I was once a fervent exponent of this school of thought. Experience, however, has not been kind to it. Other than school vouchers, none of these issues seem to have much resonance among minority voters. There has finally emerged a younger generation of minority political leaders willing to resist their older counterparts and the teachers' unions in fighting for school choice - mainly, from within the Democratic Party. Advocacy of vouchers has gained Republicans little support from minority voters, but has alienated other voters who already have the economic means to effectively exercise school choice. There are a few bright spots where you can find GOP candidates who took this approach and did better than usual among minority voters, but it has produced no clear advantages in general.
Steve Sailer has persuasively argued that minority outreach is overrated and the GOP would be better served by trying to maximize its share of the white vote. According to his estimates, if Bush had increased his share of the white vote from 54 percent to 57 percent he would have won an Electoral College landslide of 367 to 171. Sailer calculated that even if in the process of gaining three extra percentage points among whites he managed to alienate some of his minority supporters, dropping his share of their vote from 21 percent to 13 percent, he still would have won 310 to 228.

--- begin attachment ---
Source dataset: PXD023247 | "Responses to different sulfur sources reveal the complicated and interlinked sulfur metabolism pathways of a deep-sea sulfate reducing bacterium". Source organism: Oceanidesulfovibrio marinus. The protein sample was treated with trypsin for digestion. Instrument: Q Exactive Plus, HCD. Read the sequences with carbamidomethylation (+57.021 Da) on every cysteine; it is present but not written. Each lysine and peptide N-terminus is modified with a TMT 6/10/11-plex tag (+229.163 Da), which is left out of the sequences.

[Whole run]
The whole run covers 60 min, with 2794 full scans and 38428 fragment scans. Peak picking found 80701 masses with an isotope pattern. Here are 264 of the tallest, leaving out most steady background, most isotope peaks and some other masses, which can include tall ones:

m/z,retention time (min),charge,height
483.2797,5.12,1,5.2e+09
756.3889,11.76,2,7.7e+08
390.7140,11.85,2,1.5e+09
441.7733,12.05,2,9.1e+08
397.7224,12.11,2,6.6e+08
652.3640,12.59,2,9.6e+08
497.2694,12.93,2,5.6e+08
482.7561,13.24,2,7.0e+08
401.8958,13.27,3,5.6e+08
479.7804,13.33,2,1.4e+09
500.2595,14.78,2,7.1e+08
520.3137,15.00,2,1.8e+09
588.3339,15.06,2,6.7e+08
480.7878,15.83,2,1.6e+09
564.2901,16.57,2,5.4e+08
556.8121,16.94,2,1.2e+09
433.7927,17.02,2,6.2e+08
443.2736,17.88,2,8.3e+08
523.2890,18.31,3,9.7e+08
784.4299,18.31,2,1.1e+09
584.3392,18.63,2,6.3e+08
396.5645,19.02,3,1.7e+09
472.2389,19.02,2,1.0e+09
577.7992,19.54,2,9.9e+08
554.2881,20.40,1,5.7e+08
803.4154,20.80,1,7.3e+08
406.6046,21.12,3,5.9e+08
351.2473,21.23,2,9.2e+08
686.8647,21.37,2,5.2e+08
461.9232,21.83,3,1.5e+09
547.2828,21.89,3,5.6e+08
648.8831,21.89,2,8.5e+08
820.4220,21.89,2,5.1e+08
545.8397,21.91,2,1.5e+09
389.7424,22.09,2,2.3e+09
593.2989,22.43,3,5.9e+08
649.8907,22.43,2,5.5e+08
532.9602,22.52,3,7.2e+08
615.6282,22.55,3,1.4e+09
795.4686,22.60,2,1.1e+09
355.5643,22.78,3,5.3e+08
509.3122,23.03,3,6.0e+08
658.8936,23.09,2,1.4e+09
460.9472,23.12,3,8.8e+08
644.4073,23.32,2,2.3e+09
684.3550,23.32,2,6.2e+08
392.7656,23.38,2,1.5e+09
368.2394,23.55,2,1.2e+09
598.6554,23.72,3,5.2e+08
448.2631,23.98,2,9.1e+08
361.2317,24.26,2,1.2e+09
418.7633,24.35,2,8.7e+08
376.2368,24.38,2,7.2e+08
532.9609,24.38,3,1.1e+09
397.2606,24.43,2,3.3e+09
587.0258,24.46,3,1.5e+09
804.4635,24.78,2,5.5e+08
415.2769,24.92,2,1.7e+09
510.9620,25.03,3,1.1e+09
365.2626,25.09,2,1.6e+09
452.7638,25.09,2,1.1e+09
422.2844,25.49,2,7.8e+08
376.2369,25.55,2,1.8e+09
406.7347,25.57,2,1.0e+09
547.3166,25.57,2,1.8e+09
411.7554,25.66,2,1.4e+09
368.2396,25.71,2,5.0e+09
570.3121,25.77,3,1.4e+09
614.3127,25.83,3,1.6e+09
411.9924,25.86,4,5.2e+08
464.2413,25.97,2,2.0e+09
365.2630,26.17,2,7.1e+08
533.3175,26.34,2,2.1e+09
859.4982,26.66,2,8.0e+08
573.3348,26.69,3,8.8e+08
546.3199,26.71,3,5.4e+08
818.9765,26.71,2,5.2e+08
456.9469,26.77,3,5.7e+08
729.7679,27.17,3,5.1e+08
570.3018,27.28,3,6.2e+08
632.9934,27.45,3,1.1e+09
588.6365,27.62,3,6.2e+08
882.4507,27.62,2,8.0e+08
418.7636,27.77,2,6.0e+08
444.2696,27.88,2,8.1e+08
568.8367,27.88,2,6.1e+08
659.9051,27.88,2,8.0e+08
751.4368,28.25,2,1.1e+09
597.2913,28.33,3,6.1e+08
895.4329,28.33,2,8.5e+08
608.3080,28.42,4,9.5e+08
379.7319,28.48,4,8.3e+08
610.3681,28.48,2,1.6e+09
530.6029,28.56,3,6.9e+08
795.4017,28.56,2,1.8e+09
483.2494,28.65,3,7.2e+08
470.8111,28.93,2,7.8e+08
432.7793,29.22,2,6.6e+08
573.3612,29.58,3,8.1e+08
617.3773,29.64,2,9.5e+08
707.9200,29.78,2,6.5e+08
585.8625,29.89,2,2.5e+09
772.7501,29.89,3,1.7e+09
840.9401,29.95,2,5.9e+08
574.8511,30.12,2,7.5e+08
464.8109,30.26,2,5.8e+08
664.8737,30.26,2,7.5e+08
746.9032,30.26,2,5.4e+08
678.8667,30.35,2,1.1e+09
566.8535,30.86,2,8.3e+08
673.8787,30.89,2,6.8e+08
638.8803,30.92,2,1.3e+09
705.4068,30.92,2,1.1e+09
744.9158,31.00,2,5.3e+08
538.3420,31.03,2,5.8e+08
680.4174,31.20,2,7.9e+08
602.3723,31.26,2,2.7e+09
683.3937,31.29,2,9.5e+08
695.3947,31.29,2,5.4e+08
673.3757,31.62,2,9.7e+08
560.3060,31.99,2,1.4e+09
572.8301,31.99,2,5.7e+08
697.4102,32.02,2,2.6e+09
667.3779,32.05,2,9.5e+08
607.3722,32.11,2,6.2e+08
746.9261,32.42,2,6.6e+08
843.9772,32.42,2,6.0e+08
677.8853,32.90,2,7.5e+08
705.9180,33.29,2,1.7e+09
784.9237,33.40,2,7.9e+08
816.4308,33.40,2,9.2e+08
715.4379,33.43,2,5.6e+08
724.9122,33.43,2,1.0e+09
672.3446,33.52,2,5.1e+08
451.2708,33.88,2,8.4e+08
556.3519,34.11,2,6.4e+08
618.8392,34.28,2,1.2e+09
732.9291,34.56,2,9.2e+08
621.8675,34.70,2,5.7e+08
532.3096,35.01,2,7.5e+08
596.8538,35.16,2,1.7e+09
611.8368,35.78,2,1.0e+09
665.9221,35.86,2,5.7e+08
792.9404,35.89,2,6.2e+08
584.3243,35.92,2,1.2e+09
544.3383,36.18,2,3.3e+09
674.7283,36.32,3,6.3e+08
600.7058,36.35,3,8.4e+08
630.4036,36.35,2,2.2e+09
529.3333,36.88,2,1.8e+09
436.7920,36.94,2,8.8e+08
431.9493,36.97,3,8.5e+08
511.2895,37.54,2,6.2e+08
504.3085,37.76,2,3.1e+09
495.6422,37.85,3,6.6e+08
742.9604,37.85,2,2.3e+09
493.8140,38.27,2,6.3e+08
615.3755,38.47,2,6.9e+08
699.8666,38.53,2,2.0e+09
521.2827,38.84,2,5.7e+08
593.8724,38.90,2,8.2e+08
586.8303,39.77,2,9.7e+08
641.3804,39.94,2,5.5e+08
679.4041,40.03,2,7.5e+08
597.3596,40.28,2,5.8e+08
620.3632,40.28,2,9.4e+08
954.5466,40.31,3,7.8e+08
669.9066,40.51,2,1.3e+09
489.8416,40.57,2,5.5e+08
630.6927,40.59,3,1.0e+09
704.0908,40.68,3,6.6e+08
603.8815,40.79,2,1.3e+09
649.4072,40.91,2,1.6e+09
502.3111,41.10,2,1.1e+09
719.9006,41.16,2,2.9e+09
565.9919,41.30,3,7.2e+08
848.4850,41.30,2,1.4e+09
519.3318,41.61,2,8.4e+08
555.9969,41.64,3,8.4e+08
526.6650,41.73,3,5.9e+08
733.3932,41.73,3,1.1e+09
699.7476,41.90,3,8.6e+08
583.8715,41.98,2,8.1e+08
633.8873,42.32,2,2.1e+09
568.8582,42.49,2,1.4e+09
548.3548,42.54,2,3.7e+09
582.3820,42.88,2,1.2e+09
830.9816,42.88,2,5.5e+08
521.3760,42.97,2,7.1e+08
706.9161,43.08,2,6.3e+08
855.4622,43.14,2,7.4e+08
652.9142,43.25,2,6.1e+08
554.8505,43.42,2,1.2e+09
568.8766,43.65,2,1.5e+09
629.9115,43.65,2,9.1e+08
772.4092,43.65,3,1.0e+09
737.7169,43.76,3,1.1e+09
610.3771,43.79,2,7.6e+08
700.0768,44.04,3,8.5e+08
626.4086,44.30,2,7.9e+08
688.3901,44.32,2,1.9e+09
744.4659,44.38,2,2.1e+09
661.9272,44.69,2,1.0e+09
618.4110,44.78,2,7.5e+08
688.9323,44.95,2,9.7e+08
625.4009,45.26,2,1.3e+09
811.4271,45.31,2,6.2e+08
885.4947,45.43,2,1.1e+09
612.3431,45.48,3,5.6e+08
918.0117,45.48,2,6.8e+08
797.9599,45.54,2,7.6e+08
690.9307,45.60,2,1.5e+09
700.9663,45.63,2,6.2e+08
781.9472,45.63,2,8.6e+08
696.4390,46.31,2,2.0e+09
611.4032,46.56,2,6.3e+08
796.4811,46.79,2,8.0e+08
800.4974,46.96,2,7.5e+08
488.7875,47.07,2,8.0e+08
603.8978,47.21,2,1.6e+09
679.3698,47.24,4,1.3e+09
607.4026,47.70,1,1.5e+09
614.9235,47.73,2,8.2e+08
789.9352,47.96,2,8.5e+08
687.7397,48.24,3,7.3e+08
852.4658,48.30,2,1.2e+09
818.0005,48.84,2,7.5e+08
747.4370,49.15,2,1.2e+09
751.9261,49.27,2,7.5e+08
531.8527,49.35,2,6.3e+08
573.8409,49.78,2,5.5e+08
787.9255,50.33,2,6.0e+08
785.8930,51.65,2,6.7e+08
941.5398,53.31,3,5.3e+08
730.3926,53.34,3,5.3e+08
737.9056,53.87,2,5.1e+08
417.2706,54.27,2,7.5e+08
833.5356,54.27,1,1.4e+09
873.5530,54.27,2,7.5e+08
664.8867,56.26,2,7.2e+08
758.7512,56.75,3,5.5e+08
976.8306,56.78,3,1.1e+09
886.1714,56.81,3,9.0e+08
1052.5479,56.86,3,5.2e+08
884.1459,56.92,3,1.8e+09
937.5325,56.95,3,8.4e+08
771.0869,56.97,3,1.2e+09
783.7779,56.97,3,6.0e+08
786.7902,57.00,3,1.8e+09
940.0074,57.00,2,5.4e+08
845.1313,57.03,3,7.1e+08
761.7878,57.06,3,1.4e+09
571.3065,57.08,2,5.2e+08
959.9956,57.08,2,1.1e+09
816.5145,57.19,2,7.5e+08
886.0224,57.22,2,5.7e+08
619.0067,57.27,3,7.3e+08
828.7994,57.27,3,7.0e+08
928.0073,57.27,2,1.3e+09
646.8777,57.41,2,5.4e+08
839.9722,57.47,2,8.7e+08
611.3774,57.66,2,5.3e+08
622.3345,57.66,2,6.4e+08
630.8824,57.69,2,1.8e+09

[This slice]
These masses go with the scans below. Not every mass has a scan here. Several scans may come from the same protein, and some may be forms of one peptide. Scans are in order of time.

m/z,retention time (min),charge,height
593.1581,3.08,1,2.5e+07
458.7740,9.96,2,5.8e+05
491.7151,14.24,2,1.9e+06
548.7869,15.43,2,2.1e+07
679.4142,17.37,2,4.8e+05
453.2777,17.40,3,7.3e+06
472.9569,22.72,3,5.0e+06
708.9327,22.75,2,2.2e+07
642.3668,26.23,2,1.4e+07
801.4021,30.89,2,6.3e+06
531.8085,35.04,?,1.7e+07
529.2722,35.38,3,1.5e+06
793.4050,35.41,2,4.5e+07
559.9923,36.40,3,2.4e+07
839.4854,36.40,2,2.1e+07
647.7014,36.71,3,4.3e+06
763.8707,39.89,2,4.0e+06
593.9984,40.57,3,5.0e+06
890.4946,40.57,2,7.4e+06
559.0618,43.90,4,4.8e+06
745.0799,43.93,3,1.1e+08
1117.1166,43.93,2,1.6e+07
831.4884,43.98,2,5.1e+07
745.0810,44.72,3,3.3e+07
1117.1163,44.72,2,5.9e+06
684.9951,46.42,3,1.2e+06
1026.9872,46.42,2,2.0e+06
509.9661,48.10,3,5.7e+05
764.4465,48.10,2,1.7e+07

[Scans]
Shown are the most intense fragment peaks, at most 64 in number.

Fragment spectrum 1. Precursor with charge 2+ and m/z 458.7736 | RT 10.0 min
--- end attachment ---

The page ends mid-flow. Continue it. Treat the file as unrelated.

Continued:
The Republican surge in the once-Solid (for the Democrats) South shows that this can be done. Even though Southern states have higher percentages of black voters than other states and these voters have remained overwhelmingly Democratic, Republicans have still been able to win elections there (Bush won every Southern state, including Clinton's Arkansas and Gore's Tennessee despite losing 90 percent of the black vote nationwide) because they win a higher share of the white vote than they do elsewhere. Of course, this assumes that whites in the Northeast and elsewhere can be encouraged to vote like the more culturally conservative whites of the South and the Great Plains states. Remember that Ralph Nader's supporters are almost as overwhelmingly white as any conservative activist's.
But broadening the Republican Party and preserving its base are not necessarily mutually exclusive. In a multiracial society, an effective major political party must work for a multiracial appeal. The message of family, community and individual empowerment conveyed by the GOP at its best is a message for all Americans. The party's challenge remains finding the messenger and the medium.
W. James Antle III is a senior writer for Enter Stage Right.